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For those of you who immersed yourself in the world of THE ASTONISHING LIFE OF OCTAVIAN NOTHING, TRAITOR TO THE NATION, VOLUME I: THE POX PARTY, you must read M. T. Anderson’s second volume, THE KINGDOM ON THE WAVES. I would highly recommend you read the two volumes in order. In volume two, Octavian escapes the cruelty of Mr. Gitney and, with his former tutor, Dr. Trefusis, on his back, flees across the mud-flats to Boston. Once there, they are able to find lodging, trading only upon the name and reputation of the deathly ill Dr. Trefusis. With war closing in on Boston and their hostess in dire need of payment, Octavian once again finds himself with violin in hand, earning a small amount to apply toward their room and board. At this point, I was still cheering for Octavian, the escaped slave, hoping that he finally would find joy, peace and, most of all, freedom; yet at the same time, knowing that there must be more challenges first.

As the Revolutionary War advances, Octavian hears that the Royalists are promising freedom to all slaves who fight for the King of England. He joins and dons his uniform, a shirt inscribed with the words “Liberty to Slaves.” We are immediately immersed in the struggle to prepare an ill-equipped regiment for war. He becomes a member of Lord Dunmore’s Ethiopian Regiment. Here, for the first time, he is surrounded by other slaves who speak other languages. They tell glorious tales of their homes in Africa and sing rousing songs that make his heart pound. They see him as different, a white man in a black body, and brand him with the name Buckra.

Octavian marches into his first battle behind other regiments, amazed that those first to confront the Rebels are little more than a sacrifice. He does not understand the logic behind this type of fighting. It’s not long before they are in retreat, fellow soldiers dead and dying all around, and something inside Octavian changes. How can it not?

With the Rebel force surging into Boston, the Royalists take to their ships. Octavian and the Ethiopian Regiment find a new level of darkness in the bowels of their ship. They spend weeks, nay, months aboard their watery foundations.  Rations are less than sparse and sickness begins to spread. It’s a relief to row ashore, even if it is to burn Boston out from under the rebels who have claimed it. Men die. Men kill. Octavian knows not whether it be his bullet or another which steals life.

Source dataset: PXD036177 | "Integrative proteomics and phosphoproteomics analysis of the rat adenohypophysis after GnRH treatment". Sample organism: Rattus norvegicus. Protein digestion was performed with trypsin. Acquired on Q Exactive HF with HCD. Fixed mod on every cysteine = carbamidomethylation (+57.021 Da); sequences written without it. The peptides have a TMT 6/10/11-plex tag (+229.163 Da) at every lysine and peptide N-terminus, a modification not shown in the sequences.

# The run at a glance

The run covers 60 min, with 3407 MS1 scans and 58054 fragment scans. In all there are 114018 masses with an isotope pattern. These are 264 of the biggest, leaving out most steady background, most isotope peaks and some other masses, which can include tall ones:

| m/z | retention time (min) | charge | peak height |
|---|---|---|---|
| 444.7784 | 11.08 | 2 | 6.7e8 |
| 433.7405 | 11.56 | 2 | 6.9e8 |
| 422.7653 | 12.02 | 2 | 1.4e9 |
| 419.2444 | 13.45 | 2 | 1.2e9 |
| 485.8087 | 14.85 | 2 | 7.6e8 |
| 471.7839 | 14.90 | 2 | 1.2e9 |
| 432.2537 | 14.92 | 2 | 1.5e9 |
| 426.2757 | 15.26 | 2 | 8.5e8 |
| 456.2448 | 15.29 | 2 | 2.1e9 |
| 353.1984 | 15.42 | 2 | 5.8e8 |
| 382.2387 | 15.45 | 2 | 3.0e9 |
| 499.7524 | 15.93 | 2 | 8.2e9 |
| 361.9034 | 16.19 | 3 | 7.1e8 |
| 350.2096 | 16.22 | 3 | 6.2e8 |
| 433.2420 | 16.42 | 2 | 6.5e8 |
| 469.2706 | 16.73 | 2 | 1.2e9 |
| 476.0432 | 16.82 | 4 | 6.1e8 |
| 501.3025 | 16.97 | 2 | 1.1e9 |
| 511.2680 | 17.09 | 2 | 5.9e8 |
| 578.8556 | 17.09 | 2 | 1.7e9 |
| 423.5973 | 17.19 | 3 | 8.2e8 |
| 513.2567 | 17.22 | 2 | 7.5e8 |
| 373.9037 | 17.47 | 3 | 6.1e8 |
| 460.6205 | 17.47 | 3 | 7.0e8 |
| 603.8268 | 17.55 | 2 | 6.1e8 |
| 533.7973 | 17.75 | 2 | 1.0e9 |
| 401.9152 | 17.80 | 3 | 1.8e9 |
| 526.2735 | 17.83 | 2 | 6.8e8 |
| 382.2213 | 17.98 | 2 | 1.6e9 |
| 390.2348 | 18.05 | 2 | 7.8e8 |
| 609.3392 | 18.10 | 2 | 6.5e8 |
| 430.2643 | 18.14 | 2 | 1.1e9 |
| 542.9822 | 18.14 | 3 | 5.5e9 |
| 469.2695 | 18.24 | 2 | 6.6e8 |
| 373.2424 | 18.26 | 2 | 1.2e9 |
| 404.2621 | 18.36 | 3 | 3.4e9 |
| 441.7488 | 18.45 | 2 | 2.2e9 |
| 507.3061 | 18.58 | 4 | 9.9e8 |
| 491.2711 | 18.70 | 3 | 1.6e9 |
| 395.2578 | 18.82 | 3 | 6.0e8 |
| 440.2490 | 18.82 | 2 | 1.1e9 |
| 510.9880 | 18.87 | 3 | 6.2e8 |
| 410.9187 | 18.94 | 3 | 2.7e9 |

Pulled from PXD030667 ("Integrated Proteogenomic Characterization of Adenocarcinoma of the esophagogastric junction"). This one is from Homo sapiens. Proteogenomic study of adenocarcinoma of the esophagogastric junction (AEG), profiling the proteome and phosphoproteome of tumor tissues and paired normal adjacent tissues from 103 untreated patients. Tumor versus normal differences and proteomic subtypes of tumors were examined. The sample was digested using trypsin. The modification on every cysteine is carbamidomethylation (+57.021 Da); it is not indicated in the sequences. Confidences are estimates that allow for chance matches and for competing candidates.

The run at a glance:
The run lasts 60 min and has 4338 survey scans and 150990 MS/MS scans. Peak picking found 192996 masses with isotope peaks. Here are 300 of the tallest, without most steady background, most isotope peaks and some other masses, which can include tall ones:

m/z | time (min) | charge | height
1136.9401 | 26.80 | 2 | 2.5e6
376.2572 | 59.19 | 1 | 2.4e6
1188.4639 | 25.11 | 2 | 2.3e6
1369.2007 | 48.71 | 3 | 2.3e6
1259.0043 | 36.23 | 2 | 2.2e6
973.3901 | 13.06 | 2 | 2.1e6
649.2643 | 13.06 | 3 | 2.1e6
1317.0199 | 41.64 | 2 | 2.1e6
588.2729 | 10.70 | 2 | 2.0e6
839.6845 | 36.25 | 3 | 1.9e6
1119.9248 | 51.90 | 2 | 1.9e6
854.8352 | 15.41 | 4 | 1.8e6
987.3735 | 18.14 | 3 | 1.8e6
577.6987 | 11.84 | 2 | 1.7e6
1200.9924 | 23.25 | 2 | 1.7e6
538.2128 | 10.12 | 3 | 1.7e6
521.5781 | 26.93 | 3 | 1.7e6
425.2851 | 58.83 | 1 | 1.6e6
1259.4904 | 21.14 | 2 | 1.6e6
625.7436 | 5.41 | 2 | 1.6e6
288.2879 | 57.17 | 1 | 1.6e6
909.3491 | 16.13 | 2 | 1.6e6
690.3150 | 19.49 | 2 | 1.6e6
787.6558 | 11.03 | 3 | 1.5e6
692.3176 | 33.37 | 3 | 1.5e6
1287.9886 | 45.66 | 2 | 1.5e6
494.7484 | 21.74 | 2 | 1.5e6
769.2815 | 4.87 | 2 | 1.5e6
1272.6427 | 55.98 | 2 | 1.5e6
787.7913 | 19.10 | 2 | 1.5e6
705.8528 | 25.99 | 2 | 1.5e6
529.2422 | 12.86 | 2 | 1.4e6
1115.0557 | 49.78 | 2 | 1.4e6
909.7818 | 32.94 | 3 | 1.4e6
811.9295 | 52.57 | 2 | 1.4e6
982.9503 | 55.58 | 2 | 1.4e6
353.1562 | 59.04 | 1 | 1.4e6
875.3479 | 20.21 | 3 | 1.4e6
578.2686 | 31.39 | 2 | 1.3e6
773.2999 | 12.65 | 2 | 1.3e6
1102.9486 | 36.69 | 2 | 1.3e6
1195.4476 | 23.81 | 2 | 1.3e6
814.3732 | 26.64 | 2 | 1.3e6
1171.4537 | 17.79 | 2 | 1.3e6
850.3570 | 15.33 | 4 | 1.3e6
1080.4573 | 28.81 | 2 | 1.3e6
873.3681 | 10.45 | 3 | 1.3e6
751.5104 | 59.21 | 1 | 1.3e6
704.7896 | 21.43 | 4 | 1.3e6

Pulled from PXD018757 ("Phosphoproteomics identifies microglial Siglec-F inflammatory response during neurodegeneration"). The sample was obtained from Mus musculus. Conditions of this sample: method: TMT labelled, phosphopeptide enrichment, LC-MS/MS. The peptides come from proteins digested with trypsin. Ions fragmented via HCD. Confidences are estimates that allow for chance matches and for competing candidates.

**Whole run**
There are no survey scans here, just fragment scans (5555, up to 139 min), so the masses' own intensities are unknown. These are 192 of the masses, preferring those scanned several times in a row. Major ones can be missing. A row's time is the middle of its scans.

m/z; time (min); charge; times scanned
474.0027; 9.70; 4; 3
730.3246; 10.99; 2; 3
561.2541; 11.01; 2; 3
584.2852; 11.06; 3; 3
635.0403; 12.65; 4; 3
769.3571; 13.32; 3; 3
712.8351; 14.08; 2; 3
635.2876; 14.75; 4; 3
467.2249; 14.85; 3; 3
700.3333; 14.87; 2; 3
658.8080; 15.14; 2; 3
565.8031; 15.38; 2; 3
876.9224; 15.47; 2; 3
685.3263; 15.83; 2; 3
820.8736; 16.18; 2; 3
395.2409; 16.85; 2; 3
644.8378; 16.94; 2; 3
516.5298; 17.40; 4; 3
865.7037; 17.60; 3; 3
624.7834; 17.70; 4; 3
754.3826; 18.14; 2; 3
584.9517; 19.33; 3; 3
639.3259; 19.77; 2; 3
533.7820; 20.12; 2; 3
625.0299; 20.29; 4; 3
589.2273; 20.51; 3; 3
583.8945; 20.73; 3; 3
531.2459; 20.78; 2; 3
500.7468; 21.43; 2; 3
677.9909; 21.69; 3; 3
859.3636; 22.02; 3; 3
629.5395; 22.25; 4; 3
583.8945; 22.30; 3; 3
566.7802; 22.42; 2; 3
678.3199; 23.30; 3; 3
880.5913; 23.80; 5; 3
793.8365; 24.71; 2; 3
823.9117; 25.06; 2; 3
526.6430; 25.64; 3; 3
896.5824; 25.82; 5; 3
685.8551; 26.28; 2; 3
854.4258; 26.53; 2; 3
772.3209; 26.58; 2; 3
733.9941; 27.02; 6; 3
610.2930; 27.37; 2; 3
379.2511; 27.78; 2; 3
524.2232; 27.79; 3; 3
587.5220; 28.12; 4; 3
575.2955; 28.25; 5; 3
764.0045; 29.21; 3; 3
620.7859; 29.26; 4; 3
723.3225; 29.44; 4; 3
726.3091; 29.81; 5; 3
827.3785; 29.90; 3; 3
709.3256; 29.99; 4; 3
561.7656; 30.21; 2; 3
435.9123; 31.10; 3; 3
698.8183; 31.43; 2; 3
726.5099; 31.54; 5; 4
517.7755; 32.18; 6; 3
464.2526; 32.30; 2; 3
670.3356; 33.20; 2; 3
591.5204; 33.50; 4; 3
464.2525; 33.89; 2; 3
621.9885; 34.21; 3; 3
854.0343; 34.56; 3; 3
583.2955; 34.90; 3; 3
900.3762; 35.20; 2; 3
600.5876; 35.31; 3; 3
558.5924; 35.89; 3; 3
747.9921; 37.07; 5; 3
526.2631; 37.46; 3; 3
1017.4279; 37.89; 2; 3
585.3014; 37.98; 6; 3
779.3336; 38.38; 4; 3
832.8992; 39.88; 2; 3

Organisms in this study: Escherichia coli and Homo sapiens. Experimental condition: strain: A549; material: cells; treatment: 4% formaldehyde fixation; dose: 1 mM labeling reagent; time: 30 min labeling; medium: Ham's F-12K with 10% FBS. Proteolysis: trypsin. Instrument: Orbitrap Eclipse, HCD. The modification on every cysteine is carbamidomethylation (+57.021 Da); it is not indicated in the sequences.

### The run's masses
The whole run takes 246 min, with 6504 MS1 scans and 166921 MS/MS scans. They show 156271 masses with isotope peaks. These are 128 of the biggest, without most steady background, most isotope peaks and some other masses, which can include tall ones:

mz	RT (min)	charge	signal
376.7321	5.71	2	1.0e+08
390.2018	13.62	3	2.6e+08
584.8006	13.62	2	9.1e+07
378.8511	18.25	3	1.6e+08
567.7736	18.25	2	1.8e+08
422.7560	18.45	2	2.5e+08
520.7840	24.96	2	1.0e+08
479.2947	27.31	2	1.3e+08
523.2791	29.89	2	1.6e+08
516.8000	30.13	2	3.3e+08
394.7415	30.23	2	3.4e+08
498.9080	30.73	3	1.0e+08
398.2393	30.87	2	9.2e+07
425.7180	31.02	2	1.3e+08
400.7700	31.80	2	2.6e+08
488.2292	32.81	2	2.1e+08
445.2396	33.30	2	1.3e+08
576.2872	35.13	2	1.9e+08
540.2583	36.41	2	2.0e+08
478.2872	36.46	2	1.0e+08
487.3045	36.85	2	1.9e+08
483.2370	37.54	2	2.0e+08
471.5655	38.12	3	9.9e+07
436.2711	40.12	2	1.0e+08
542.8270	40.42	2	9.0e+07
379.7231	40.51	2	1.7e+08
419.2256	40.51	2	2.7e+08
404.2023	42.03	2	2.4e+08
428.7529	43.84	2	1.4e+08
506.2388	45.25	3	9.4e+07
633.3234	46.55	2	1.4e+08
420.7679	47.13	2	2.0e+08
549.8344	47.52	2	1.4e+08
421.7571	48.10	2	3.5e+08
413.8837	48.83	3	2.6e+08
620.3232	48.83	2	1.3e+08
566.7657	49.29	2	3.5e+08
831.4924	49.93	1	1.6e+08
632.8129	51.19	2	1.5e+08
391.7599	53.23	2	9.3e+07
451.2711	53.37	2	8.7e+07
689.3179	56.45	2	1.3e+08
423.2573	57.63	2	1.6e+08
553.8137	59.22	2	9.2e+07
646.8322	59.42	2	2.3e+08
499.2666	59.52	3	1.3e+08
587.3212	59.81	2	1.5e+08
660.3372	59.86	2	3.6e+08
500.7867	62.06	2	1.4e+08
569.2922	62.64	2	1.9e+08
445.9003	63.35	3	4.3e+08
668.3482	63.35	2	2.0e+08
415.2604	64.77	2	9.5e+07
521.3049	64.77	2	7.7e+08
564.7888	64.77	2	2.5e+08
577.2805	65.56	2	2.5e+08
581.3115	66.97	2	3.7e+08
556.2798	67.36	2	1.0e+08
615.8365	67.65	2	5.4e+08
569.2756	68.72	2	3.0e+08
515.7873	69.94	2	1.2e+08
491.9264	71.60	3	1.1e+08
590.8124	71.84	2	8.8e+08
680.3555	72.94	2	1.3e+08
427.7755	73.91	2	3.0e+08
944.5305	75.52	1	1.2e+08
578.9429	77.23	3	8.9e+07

Back aboard ship, the monotony begins anew, broken only by the occasional duties on deck, and the visits of women as they gather laundry, including Nsia, the woman of beautiful voice and dance who takes his tongue and ties it in knots. He is relieved when Dr. Trefusis visits his ship and bades him fill the empty void with studies while they listen to stories of bravery and ingenuity. Stories of slaves escaping their masters to join the promise of freedom offered by Lord Dunmore and his Royal Navy. Octavian learns much about his mother’s tribe in Africa from another soldier from that nation. And as small pox devastates the Ethiopian Regiment, he learns more that he would have liked about the burial customs of his brothers-in-arms.

There is so much history bound up in this volume that it is almost overwhelming. Take your time reading. Savor the beautiful language. Immerse yourself in history from a perspective rarely considered. It is evident that M.T. Anderson spent much time researching his topic before putting pen to paper. Although Octavian is fictional, I feel he is real. I am grateful for the diary he left behind that lets us glimpse what life must have been like for The Ethiopian Regiment. And I am grateful that Mr. Anderson shared a slice of this perspective of our Revolutionary War.

I said it when I reviewed the first volume, THE POX PARTY. Mr. Anderson is brilliant. I can imagine him immersing himself in the history, entertaining his friends in the old English language. There would be no other way to write such prose with this level of accuracy and detail. I am a huge fan of Mr. Anderson and look forward to reading anything he writes. You will, too. Don’t expect it to be easy. It wasn’t easy for The Ethiopian Regiment. THE KINGDOM ON THE WAVES is an immensely satisfying read in so many ways. Octavian is real to me. He will stick in my mind for months. There is no question that this book deserves the gold star.

This review was originally posted at (She posted it under The Kingdom on the Waves.)
#1 - May 10, 2009, 06:02 AM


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